Too few people understand the connection between the evils of Nazism and the ideology of nationalism, of which Nazism was a particularly extreme manifestation. We should not be surprised, therefore, that nationalistic and ethnic prejudices persist and threaten to grow in a world where many don't realize their dangers.
Communist mass murders took even more lives than those of the Nazis. Yet both intellectuals and popular culture often neglect communist crimes, and all too many people are barely aware they even happened, much less derive useful lessons from them. For example, very few westerners realize that the biggest mass murder in the entire history of the world was committed by the Chinese communist regime of Mao Zedong, as part of the collectivization of agriculture through the "Great Leap Forward." Thus, we should not be surprised that the idea of massive government control of the economy—a key factor in communist atrocities—is enjoying something of a resurgence, as well.
Historical ignorance is just one facet of the broader problem of widespread public ignorance about political issues. Most such ignorance is actually rational behavior for individual voters, given the infinitesimally small likelihood that any one vote will decisively influence the outcome of an election.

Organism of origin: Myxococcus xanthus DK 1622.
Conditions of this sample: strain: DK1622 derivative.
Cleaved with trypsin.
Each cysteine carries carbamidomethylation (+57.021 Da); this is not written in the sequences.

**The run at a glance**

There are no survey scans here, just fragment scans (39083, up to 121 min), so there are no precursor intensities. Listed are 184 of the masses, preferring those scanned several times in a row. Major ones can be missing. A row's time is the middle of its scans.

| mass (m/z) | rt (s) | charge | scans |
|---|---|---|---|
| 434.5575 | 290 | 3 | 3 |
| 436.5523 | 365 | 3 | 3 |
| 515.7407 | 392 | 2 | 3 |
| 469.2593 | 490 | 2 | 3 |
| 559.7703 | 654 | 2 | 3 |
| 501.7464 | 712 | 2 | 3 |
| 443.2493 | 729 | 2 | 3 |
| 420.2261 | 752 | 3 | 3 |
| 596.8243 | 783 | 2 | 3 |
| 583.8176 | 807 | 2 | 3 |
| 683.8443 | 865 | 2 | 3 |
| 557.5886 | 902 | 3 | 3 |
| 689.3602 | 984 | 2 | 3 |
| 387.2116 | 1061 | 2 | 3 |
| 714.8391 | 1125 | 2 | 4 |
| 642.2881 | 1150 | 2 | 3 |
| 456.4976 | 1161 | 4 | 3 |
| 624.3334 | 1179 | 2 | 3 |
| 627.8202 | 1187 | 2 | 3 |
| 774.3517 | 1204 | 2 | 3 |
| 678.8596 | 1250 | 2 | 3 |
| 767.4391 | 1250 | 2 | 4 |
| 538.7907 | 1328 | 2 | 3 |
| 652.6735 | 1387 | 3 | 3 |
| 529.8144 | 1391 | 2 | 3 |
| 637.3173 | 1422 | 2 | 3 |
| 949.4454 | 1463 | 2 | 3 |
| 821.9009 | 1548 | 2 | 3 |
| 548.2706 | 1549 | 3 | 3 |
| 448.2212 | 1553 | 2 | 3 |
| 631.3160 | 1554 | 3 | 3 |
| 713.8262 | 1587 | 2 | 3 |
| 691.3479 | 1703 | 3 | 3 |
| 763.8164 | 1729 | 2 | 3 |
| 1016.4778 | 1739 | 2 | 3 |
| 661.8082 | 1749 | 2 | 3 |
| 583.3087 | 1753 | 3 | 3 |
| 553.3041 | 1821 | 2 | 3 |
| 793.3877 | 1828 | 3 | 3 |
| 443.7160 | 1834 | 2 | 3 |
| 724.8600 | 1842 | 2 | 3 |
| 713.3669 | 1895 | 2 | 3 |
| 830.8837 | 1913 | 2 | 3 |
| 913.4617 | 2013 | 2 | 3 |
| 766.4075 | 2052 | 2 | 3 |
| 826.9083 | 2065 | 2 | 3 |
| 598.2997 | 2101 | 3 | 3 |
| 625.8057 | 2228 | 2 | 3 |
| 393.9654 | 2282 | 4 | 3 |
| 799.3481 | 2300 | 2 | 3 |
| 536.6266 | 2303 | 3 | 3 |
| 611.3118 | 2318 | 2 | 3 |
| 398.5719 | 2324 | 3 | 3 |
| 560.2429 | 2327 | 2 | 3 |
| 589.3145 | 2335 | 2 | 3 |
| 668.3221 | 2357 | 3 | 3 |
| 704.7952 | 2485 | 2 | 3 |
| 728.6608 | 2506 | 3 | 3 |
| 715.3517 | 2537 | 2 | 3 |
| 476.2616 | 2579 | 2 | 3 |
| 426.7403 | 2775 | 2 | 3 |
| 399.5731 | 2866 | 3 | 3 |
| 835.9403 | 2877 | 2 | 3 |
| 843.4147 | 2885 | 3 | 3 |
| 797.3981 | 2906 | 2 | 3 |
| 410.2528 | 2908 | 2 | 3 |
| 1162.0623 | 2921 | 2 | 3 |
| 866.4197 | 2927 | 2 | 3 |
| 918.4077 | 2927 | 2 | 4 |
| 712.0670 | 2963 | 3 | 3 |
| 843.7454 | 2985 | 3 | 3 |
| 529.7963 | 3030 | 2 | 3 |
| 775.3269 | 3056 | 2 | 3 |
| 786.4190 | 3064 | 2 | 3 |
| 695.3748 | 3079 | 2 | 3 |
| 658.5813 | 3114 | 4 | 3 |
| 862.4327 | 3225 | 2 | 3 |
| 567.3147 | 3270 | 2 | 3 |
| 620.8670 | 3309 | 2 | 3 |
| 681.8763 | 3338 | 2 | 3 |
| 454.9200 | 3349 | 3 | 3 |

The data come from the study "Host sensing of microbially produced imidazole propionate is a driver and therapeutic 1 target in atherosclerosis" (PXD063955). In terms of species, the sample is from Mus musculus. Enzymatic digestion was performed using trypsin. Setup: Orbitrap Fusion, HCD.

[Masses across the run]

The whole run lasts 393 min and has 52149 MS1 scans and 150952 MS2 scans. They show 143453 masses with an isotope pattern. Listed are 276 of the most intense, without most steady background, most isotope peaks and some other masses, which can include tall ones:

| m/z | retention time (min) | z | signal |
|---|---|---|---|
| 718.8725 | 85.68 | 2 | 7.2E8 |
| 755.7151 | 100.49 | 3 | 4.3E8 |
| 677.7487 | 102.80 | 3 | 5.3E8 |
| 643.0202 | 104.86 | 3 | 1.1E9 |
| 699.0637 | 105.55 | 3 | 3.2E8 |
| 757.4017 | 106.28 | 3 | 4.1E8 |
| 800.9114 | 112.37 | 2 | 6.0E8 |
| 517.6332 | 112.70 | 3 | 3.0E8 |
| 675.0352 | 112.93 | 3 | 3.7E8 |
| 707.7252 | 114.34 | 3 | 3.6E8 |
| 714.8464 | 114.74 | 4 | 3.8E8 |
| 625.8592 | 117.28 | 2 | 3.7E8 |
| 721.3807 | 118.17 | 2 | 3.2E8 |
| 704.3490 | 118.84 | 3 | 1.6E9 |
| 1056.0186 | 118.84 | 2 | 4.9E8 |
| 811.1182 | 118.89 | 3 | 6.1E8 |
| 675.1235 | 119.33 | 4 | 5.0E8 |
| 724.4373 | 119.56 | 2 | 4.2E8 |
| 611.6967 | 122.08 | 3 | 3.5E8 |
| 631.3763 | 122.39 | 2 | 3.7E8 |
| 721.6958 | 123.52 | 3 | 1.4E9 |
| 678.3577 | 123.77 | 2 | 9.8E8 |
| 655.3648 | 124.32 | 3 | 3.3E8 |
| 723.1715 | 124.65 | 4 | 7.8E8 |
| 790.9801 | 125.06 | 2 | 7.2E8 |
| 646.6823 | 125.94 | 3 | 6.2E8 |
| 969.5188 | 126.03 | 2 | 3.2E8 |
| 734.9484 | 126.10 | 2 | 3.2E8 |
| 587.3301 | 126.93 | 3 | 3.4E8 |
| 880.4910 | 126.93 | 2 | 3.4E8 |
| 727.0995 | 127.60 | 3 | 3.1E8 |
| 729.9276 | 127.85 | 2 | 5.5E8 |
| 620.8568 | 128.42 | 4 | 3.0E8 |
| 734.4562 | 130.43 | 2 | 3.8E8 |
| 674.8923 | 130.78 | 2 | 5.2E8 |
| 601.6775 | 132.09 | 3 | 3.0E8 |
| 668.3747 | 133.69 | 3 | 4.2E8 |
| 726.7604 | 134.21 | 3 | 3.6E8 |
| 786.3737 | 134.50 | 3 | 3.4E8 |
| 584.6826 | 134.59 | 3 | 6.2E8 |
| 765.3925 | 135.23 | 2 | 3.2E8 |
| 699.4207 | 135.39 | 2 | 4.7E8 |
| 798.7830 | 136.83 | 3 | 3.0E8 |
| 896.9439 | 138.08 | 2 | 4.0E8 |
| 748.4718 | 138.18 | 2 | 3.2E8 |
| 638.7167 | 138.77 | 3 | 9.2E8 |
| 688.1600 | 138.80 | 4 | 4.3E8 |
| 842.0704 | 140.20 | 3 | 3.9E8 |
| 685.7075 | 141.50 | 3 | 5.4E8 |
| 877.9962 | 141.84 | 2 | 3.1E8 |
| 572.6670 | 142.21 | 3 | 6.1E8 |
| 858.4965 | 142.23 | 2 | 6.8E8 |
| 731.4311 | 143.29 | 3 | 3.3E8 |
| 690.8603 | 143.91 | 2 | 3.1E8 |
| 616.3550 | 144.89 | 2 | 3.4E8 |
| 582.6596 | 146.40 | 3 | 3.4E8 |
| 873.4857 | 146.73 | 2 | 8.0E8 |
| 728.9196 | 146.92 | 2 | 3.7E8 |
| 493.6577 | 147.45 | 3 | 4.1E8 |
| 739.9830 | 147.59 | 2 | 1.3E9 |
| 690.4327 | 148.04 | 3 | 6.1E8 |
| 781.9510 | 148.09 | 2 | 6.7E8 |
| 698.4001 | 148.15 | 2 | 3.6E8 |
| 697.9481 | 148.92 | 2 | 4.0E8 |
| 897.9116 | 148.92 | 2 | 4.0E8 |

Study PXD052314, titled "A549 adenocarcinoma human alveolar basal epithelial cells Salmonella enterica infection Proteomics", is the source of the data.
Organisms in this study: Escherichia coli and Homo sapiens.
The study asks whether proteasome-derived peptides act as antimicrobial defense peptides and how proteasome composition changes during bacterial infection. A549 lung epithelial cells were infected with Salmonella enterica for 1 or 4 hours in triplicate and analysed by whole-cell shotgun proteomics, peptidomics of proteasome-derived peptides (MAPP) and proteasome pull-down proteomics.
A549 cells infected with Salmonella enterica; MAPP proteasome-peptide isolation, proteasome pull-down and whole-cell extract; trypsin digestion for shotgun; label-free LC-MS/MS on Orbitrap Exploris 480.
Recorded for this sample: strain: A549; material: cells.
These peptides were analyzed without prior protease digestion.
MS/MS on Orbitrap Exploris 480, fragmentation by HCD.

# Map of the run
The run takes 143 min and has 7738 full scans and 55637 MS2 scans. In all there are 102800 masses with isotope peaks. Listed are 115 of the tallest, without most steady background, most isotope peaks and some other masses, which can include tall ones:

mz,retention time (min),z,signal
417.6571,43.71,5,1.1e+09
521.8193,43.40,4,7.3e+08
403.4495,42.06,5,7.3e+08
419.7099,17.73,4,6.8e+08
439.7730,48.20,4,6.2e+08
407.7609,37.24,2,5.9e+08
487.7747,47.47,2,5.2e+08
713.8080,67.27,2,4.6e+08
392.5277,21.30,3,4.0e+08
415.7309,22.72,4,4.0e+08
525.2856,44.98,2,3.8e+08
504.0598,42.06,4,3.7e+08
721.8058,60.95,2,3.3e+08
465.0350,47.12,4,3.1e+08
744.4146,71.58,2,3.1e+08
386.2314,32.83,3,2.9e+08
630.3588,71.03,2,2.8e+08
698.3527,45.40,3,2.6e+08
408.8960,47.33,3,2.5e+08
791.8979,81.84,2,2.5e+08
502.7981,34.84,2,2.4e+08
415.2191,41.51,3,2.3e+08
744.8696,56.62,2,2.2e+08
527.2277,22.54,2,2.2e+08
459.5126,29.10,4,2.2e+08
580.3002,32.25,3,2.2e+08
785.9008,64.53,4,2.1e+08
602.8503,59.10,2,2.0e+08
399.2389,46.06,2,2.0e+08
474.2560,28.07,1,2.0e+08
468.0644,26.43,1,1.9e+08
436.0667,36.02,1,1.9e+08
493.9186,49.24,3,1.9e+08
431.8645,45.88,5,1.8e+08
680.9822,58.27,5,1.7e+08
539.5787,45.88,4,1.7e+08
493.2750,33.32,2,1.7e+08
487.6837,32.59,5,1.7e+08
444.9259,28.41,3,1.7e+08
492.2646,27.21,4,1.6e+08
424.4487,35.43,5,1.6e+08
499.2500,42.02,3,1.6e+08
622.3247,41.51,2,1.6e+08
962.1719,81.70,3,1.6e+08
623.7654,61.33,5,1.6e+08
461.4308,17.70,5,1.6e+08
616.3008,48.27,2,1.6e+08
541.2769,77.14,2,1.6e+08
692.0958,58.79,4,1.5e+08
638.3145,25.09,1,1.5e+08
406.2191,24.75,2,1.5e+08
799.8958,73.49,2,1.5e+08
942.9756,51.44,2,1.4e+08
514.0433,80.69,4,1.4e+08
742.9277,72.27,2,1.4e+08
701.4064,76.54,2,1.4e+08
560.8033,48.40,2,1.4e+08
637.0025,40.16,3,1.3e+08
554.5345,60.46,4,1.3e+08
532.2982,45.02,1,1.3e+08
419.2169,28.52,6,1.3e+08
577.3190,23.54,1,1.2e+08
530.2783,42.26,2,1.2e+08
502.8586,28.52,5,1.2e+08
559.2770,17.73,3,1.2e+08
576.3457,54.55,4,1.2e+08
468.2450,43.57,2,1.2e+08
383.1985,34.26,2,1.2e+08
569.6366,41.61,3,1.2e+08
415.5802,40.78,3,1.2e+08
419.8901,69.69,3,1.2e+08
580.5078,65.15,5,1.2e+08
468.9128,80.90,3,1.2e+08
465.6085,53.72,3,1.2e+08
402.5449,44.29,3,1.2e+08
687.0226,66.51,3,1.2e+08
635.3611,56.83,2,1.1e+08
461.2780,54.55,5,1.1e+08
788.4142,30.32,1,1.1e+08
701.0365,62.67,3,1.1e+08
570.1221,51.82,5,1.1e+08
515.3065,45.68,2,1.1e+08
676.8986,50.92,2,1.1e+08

Even when people do know relevant information about historical events, it doesn't necessarily follow that they will draw the right lessons from them. History is often complicated, and figuring out its "true" implications for the future is difficult. In addition, the same factor that incentivize many people to be ignorant about politics and history also create incentives to be highly biased in the evaluation of what we do know. Instead of considering historical evidence objectively, many people act as highly biased "political fans," overvaluing anything that seems to support their preexisting views, and downplaying or ignoring information that cuts the other way. For that reason, among others, people are often susceptible to supporting new moral evils if the case for them seems intuitive because it builds on preexisting biases.
None of this proves that moral progress never happens. It obviously has occurred. The decline of racism and sexism over the last half century or more is a notable example. The fall of communism was another. The idea that we are doomed to inevitable decline from some supposed golden age in the past is at least as much a fallacy as the idea of inevitable moral progress. Ditto for claims that moral development is necessarily cyclical, with periods of improvement inevitably followed by periods of decline, and vice versa. But the assumption of inevitable moral progress is currently more influential than these more pessimistic determinist views of historical moral development. Sadly, it just isn't true.